Sunday, November 02, 2008
This event was so much fun that I don't think I needed to come up with my own "creative" title for the entry. It was a great session; Andrew Ferguson from the Kensington Wine Market was very knowledgeable about scotch and scotch tasting, and he squeezed in a lot of interesting facts and knowledge as he led us through the six scotches we tasted that evening. He also whipped out a map of Scotland to show us where the different scotches were made, which reminded me of a similar map in my Intro Microbiology course pack (Yay Niven! - The related article's on page 12) And of course, the chocolate and desserts provided by Nectar were divine. Again, I'd like to apologize for the lack of pictures, but to make up for it, the organizers were kind enough to provide us with little forms and golf pencils so I could take good notes!
We started the evening off with a taste of Famous Grouse 12 Yr, which is fairly well-known/accessible compared to the other ones we would try as the evening progresses. Didn't take any notes here, I guess at that point in time it just tasted like scotch. Paired interestingly with the white chocolate ("Ivoire") that we had on the table.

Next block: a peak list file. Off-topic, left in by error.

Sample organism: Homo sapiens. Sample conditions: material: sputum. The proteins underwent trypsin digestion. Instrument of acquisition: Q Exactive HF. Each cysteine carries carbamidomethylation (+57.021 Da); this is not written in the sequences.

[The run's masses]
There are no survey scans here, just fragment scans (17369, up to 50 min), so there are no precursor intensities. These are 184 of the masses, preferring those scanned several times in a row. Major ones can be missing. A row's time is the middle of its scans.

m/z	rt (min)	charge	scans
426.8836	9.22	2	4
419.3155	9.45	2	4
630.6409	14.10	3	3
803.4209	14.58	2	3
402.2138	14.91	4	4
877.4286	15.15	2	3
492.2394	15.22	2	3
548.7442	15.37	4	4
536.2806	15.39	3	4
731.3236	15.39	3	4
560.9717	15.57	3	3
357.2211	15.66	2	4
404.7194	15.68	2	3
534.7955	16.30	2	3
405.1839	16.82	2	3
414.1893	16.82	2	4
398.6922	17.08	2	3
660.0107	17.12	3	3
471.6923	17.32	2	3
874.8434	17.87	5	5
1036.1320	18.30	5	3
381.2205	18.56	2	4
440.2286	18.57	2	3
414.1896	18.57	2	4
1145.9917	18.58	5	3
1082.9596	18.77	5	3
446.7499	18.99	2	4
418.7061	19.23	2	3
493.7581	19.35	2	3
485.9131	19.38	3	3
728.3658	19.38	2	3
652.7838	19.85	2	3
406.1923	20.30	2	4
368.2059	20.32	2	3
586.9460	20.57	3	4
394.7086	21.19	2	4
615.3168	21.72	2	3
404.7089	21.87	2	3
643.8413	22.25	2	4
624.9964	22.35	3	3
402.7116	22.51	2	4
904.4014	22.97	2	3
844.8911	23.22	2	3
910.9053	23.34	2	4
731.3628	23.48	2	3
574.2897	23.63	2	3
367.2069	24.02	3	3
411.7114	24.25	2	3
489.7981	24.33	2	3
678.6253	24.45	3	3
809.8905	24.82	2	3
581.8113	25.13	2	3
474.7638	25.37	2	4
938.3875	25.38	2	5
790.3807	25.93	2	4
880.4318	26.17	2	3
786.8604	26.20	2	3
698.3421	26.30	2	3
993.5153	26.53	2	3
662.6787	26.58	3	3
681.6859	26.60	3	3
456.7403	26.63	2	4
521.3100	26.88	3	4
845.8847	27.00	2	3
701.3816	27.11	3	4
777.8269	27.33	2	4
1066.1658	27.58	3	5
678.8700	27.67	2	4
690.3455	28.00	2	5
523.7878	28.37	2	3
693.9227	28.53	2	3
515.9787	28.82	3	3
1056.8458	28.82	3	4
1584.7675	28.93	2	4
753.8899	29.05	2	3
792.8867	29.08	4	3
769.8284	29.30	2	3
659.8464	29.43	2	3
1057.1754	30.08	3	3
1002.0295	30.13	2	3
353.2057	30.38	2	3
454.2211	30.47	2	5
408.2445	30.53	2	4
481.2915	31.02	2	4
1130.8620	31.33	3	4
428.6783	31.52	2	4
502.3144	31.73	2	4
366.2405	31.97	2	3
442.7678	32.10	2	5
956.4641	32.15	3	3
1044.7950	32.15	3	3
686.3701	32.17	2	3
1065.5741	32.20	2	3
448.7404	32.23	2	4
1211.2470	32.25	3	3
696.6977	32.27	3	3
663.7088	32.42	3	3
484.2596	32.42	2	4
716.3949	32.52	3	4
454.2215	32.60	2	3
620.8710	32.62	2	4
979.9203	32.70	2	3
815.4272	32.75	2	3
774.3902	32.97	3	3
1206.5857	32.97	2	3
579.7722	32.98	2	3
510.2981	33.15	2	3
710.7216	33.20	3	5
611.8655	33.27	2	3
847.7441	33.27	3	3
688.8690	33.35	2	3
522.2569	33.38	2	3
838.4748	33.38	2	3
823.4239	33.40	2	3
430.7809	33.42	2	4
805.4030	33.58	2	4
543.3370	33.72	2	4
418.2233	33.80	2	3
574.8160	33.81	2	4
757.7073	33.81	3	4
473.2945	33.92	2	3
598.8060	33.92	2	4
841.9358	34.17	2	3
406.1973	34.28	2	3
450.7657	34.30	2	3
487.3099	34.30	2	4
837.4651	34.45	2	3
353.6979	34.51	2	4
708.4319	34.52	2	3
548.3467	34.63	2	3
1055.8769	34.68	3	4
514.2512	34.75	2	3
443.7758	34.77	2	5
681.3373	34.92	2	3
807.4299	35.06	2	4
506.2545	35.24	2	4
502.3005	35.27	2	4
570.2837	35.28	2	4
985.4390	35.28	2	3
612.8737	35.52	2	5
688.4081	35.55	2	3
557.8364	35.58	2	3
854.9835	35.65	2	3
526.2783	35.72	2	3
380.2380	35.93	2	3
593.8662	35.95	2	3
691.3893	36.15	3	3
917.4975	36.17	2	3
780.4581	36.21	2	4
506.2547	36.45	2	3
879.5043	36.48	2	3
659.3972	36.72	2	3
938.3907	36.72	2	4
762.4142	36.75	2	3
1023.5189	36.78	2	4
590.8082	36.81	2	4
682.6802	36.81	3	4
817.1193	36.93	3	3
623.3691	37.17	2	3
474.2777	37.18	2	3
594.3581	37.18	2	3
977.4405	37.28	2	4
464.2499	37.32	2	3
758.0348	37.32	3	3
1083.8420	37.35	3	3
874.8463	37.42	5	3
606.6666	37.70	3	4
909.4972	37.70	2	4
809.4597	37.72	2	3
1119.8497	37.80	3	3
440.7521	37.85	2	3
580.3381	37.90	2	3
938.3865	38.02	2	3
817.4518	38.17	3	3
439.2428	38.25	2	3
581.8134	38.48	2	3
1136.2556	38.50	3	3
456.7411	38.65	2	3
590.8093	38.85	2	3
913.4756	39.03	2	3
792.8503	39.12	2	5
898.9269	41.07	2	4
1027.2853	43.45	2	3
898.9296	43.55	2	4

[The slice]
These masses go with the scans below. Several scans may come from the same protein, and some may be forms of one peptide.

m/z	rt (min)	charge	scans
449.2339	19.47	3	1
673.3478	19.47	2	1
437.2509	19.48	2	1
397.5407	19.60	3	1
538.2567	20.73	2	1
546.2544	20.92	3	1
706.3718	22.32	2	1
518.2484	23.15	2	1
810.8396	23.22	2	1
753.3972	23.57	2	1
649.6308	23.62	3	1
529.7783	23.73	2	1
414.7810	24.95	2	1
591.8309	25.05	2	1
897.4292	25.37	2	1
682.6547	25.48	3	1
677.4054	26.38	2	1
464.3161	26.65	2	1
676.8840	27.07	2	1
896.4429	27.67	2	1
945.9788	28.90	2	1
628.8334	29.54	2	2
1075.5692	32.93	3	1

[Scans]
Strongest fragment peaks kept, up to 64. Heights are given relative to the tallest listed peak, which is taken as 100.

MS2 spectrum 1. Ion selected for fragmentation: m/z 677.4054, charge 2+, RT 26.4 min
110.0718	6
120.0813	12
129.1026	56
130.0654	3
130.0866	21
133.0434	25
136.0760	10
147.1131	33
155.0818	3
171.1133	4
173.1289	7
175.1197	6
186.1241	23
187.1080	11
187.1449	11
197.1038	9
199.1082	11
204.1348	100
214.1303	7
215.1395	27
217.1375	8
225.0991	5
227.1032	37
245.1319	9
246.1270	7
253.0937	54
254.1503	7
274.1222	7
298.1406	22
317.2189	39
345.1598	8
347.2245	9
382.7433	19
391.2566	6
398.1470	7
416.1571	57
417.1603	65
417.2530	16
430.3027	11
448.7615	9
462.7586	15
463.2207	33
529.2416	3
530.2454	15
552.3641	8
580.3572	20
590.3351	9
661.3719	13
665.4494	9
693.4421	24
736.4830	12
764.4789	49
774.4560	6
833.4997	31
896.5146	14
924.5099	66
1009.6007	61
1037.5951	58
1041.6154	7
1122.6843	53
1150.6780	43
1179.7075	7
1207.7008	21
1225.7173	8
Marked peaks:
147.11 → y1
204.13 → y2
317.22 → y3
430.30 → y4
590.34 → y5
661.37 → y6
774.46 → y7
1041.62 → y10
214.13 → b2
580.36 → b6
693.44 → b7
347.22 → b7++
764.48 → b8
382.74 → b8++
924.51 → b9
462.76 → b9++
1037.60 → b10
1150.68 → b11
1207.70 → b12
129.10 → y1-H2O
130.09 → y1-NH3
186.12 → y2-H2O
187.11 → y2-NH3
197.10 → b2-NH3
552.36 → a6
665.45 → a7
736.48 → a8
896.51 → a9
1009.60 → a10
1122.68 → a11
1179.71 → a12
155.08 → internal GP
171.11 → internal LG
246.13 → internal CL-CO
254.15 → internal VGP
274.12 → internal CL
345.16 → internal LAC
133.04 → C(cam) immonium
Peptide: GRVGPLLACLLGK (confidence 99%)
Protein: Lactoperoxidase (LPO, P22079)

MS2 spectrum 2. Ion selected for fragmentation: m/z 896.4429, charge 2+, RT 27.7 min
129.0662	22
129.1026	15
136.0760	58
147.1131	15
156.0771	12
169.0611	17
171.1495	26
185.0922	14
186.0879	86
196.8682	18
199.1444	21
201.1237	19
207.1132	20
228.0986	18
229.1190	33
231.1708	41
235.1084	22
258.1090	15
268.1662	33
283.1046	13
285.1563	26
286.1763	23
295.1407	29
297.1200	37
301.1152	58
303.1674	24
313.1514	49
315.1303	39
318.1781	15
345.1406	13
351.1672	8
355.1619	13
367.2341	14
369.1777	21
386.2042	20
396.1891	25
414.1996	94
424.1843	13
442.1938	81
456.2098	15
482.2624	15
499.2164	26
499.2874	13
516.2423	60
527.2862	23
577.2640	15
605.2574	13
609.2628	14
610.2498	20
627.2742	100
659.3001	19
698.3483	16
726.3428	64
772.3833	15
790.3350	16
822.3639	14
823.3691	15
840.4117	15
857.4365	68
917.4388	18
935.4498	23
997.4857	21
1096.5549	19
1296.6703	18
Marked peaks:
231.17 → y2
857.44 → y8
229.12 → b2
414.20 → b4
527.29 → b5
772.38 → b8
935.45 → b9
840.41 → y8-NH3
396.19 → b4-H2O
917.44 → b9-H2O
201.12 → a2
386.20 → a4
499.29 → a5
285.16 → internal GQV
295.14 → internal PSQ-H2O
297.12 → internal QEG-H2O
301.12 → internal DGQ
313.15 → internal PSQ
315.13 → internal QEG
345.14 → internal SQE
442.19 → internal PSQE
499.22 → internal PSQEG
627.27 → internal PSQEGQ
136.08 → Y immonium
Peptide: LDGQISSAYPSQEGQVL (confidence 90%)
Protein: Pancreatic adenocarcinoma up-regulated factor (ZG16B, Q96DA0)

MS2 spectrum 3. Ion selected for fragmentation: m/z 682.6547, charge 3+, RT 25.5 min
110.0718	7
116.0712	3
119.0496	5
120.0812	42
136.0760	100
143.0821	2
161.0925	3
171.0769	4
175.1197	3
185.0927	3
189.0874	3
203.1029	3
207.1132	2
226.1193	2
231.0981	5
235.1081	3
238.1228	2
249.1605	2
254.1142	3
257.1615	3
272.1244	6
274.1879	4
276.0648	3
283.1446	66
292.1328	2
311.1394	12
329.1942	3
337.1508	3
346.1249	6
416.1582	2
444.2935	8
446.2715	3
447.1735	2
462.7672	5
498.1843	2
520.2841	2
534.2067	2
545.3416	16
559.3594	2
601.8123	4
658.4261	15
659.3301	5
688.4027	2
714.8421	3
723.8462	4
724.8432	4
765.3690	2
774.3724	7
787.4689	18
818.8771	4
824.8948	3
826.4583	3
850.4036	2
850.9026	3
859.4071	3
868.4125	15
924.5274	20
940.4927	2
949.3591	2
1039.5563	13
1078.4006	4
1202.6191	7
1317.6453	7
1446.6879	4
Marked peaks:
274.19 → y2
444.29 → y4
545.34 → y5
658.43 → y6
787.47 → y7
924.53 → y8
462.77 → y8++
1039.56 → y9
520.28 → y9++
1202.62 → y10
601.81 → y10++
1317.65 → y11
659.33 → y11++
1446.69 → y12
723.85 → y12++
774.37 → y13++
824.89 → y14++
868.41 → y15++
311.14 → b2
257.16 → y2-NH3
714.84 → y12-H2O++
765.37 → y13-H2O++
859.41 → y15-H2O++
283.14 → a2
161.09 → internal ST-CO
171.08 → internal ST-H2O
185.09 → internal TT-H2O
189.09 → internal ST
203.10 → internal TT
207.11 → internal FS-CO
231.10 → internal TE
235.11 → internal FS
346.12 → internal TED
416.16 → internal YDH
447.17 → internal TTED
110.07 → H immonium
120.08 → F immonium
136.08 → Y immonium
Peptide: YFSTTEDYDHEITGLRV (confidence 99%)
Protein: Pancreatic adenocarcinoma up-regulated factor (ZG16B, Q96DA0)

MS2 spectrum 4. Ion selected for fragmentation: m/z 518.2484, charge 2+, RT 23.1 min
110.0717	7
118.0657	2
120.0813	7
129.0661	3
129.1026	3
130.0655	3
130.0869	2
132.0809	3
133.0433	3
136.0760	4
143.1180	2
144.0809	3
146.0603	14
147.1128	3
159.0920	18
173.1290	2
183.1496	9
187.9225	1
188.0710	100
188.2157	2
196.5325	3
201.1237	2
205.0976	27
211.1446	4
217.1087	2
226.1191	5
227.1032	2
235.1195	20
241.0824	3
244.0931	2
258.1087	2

Next we tried two scotches from Edradour, the smallest distillery in Scotland. The difference in these two scotches was the casks that they were finished in; one was a Port Finish (i.e. a cask that used to hold port) and one was a Madeira Finish (Madeira is a Spanish wine where they "do everything possible to fuck it up" and for some reason it's really good.) Both are bottled at "cask strength" which means they bottle it right out of the cask instead of filtering it and all that fancy stuff like they do with most scotches. This means that more alcohol is left in the scotch and in the case of the Edradour Port Finish, it was 57% alcohol and you could smell it right away. For these stronger scotches, Andrew taught us the trick of sprinkling in a few drops of water to "cut through" the alcohol, which then brought out the more spicy notes (See, I'm getting good at this.) The scotch was very strong and spicy, which surprised me a little because I'd expected it to be sweet, being a Port Finish and all. It went well with the dark chocolate we got, Manjari, which is a 64% chocolate that has a bit of sourness/fruityness when you have it by itself.